Teufel’s criticism focuses on the fact that my book doesn’t really investigate the nature of that fundamental connection between the empirical and the transcendental level in Kant’s argumentation about lawfulness. I agree with him when he writes: ‘Kant first addresses this problem in earnest in the Introduction to the Critique of the Power of Judgment, which Motta does not discuss. In the end, Motta is left to proclaim emphatically but inconclusively that “the empirical and the transcendental level of lawfulness are inseparable” (Motta 2012:255n80). But such announcements can hardly suffice when the problem is how these two levels can possibly be integrated.’ I will try to explain why I didn’t attempt to connect the Postulates with the Critique of the Power Judgment considering: (1) modality in Section V of the ‘Introduction’ to the Critique of the Power of Judgment (in Section 2.1 below), (2) the very basic differences between modality in the first and in the third Critique (in 2.2), and finally (3) the sense of an evolution which in my opinion is based not just on a linear development but on a real ‘elimination’ of the transcendental significance of the three modal concepts: existence, possibility and necessity (in 2.3). I will finally try to explain that it is impossible for me to give a more elaborate answer to Teufel’s comments without opening (at least programmatically) the wide space of a completely new and different work on Kant’s philosophy of modality. The only possible answer I can give here is in the form of formulating a sort of ‘research project’.
2.1 Modality in Section V of the (Second) Introduction
We must first consider—as Teufel strongly and rightly suggests—modality in the context of the ‘Introduction’ to the Critique of the Power of Judgment of 1790. In the middle of Section V Kant lists a series of principles, whose necessity must be assumed, even though this necessity is far from being recognized or demonstrated as such. These principles, which are called ‘maxims of judgment’ (Maxime der Urteilskraft), are: (1) the principle of economy: ‘Nature takes the shortest way’ (lex parsimoniae); (2) The principle of continuity: Nature ‘makes no leaps, either in the sequence of its changes, or in the juxtaposition of specifically different forms’ (lex continui in natura); and (3) The principle of unity: ‘Principles are not to be multiplied beyond necessity’ (principia praeter necessitatem non sunt multiplicanda) (see AA 5:182). These principles are used very frequently in metaphysics, though only—as Kant writes—in a scattered way (zersträut). The same principles are ‘necessary’, because they are fundamentally normative. They prescribe ‘how [things] ought to be judged’ (AA 5:182) and they express in this way nothing less than the possibility of the experience of nature. As normative, they cannot be naturalized. Their validity cannot be deduced psychologically or empirically, but only a priori. The same principles are on the other hand not-necessary (or, at least, not recognizable as such). They are (1) subjective (like all maxims), (2) empirical (in the sense of dependent on some empirical statements, or better: they are the systematic expression of the unity of strict empirical rules), and finally (3) contingent, because they express laws ‘whose necessity cannot be demonstrated from concepts’ (AA 5:182). The modal nature of such contingent principles is unclear. It is even difficult to answer the fundamental question: ‘Are these synthetic a priori judgements?’ Kant gives no table of such rules. Not being recognizable as necessary, such principles cannot be part of a closed system. Their constitutive vagueness is signalled by Kant’s “u.d.g.m” (“und der gleichen mehereren”, that is: “and so forth”) at the end of the lists of these rules in the second as well as in the first (unpublished) version of the Introduction.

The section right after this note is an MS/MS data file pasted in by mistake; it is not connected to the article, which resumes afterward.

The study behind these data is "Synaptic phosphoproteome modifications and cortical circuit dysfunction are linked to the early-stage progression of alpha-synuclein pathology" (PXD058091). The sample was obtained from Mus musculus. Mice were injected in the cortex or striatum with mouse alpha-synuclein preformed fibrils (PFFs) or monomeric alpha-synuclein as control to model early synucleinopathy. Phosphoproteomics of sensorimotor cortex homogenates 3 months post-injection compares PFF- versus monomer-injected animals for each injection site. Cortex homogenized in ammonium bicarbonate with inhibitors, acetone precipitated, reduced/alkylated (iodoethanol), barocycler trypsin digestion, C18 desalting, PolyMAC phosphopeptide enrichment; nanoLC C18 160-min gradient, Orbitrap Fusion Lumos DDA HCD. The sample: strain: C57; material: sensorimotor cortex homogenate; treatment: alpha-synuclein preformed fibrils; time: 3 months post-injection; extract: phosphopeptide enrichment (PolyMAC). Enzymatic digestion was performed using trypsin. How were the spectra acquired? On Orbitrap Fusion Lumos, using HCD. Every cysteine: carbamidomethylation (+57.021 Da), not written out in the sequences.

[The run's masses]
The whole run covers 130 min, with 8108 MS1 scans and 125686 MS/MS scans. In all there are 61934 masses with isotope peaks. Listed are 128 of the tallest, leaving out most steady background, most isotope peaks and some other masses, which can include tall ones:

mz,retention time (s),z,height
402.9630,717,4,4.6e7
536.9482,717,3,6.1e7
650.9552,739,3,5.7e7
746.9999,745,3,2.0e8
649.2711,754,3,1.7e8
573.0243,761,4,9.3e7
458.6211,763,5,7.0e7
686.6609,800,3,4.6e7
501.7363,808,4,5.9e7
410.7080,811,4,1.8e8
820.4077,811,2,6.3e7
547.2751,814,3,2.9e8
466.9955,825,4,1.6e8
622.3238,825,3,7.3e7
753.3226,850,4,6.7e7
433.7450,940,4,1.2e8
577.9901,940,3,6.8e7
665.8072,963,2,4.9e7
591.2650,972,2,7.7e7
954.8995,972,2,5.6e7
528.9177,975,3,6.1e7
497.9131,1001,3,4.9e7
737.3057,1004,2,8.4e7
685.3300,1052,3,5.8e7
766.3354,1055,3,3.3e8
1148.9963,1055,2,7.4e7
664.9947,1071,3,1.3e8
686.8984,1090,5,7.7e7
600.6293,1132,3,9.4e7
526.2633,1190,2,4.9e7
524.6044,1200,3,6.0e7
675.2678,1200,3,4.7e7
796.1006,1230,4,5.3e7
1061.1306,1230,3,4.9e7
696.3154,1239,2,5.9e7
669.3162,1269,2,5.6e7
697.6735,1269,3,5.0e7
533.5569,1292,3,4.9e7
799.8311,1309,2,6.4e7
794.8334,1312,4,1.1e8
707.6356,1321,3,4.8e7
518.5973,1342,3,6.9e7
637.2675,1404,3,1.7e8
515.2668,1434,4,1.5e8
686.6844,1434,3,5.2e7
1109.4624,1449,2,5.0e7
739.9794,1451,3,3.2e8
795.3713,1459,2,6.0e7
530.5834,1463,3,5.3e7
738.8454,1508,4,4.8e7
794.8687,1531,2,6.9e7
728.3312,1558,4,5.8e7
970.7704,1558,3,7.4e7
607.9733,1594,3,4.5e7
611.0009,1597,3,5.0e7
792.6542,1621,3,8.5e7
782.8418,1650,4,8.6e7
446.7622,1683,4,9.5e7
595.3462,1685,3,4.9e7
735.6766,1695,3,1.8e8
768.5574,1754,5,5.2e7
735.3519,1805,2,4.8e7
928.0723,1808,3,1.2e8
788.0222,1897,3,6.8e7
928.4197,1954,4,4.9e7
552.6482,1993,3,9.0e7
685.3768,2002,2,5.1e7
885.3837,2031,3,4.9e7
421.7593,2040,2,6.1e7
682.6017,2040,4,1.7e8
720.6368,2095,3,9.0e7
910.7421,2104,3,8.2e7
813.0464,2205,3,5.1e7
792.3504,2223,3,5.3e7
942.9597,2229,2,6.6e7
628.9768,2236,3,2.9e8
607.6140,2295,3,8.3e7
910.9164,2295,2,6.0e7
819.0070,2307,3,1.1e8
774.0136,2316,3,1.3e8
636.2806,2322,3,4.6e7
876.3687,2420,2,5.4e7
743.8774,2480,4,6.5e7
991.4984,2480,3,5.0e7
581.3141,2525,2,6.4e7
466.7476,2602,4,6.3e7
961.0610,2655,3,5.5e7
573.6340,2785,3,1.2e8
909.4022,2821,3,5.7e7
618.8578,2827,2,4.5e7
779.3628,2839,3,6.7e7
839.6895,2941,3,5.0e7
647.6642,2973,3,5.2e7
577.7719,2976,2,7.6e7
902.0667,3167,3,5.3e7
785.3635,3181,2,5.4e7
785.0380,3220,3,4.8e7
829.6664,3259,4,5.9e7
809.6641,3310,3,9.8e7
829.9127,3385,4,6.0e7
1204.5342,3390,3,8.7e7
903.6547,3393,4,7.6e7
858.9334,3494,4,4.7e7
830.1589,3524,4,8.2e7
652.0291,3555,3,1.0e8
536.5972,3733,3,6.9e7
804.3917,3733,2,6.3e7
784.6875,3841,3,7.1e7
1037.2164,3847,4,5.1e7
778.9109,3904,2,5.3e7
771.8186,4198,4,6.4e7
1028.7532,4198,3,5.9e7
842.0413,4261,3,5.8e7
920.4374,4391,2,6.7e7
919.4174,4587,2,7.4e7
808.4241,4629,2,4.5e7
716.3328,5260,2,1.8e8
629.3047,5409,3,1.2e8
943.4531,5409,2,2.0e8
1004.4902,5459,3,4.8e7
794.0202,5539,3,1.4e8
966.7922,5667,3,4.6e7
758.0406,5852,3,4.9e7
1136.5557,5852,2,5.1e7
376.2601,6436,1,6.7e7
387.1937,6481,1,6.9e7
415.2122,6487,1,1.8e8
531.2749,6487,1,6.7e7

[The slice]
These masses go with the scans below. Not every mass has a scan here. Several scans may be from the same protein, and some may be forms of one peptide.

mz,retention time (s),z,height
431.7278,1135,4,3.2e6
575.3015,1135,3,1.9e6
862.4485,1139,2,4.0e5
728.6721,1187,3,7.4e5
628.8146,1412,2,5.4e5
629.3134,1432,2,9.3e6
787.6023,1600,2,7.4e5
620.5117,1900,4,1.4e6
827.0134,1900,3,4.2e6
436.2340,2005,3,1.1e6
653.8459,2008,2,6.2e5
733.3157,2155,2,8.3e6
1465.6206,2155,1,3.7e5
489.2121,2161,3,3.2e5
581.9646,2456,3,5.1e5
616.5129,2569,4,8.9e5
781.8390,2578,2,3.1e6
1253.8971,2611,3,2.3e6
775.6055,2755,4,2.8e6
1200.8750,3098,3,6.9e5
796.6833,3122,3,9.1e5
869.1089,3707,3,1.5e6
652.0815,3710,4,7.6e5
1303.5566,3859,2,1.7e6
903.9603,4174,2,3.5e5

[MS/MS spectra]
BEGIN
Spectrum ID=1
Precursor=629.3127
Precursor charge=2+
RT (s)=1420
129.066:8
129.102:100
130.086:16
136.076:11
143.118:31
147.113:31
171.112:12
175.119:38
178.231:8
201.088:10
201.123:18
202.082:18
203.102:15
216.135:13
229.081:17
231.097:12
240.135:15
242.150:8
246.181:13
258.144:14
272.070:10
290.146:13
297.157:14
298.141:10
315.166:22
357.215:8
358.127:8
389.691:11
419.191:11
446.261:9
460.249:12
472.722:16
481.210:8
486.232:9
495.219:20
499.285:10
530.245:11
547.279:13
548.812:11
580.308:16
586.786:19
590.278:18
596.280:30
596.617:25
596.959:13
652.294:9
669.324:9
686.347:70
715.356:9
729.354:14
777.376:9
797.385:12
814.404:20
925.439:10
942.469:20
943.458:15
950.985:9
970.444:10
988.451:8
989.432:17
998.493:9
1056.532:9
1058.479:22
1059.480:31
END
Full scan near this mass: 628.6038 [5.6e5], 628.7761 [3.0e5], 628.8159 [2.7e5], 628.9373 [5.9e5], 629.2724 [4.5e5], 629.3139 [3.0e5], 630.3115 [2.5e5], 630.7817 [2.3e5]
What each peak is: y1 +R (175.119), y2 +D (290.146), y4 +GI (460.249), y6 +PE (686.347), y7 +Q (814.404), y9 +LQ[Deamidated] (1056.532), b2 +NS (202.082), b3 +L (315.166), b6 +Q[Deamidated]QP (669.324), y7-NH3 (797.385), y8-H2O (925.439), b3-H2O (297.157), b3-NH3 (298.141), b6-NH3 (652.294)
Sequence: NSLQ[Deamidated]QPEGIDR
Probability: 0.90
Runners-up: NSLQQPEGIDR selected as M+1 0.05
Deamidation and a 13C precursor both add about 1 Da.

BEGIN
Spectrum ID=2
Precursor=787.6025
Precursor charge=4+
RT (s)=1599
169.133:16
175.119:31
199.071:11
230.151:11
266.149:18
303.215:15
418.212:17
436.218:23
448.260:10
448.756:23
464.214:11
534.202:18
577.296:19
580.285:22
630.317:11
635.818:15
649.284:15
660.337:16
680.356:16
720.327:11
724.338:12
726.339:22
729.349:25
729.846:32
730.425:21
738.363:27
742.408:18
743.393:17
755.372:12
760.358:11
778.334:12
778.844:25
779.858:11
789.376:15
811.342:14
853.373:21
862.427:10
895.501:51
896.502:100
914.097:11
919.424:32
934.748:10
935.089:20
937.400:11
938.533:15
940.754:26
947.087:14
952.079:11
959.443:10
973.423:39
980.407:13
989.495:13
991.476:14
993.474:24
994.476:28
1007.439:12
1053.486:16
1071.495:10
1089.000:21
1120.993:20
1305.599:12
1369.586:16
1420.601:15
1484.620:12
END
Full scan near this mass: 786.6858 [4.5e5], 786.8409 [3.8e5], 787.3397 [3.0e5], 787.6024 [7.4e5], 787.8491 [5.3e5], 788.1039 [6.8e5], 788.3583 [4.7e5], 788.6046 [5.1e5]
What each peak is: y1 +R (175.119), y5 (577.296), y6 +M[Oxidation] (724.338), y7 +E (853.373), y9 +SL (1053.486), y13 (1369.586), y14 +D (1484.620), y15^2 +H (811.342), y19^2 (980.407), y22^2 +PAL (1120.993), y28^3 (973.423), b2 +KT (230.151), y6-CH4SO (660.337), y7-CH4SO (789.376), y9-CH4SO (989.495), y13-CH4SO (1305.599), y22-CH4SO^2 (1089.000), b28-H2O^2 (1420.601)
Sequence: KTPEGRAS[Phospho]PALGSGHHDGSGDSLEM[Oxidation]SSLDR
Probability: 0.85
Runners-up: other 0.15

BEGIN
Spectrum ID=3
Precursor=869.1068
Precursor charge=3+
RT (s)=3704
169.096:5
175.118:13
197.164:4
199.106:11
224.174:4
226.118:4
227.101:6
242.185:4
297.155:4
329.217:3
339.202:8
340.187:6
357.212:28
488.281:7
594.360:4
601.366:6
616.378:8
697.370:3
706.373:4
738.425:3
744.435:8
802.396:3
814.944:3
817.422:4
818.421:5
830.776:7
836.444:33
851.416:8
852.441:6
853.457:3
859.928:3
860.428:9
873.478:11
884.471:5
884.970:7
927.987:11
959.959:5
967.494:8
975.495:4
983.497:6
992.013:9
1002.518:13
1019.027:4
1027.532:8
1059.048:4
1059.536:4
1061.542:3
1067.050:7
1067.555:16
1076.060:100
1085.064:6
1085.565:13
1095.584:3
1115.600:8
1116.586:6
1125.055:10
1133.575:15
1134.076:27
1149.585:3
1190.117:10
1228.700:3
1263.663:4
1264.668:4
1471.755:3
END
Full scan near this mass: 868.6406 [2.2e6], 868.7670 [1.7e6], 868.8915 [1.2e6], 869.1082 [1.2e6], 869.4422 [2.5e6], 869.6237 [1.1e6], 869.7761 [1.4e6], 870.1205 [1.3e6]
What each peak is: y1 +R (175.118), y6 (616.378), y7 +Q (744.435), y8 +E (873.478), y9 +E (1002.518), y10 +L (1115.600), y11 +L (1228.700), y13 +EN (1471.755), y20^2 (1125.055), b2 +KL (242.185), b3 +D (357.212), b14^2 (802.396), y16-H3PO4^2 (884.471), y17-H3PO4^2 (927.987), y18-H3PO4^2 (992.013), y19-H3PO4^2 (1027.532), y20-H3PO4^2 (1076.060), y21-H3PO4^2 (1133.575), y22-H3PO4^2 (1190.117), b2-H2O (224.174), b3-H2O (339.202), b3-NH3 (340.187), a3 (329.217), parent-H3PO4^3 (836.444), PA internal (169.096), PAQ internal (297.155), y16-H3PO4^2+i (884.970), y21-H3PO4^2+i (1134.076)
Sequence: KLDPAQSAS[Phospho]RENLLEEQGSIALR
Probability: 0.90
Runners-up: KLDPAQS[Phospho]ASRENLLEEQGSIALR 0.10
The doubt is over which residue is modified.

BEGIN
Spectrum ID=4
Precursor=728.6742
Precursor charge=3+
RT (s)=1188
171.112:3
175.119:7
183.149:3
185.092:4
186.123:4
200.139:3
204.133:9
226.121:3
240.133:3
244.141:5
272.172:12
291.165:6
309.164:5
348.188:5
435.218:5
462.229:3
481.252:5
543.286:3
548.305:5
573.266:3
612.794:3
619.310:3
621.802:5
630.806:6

Here is an open catalogue, which can always be integrated or even changed in its contents. The main task of these principles consists in offering the most clear examples of the very special laws that the faculty of judgment alone, in its reflective (that is, non-determinative) function, can produce. Because of their simultaneously normative/necessary and empirical/contingent character, these laws make it clear that there are synthetic judgments whose constitutive necessity does not stem from pre-given forms (the categories), but from another overriding principle: the principle of the formal purposiveness of nature. In Kant’s words: ‘That the concept of a purposiveness of nature belongs among the transcendental principles can readily be seen from the maxims of the power of judgment’ (AA 5:182). The purposiveness of nature for our cognitive faculties and their employment radiates manifestly (hervorleuchtet) from them. Kant returns repeatedly to the metaphor of the light. For him the maxims of judgment make everything clear: not only the distinction between ‘determinative’ and ‘reflective judgments’ but also the derivation of all reflective judgments from a formal principle of unity and finally even the necessity of their deduction.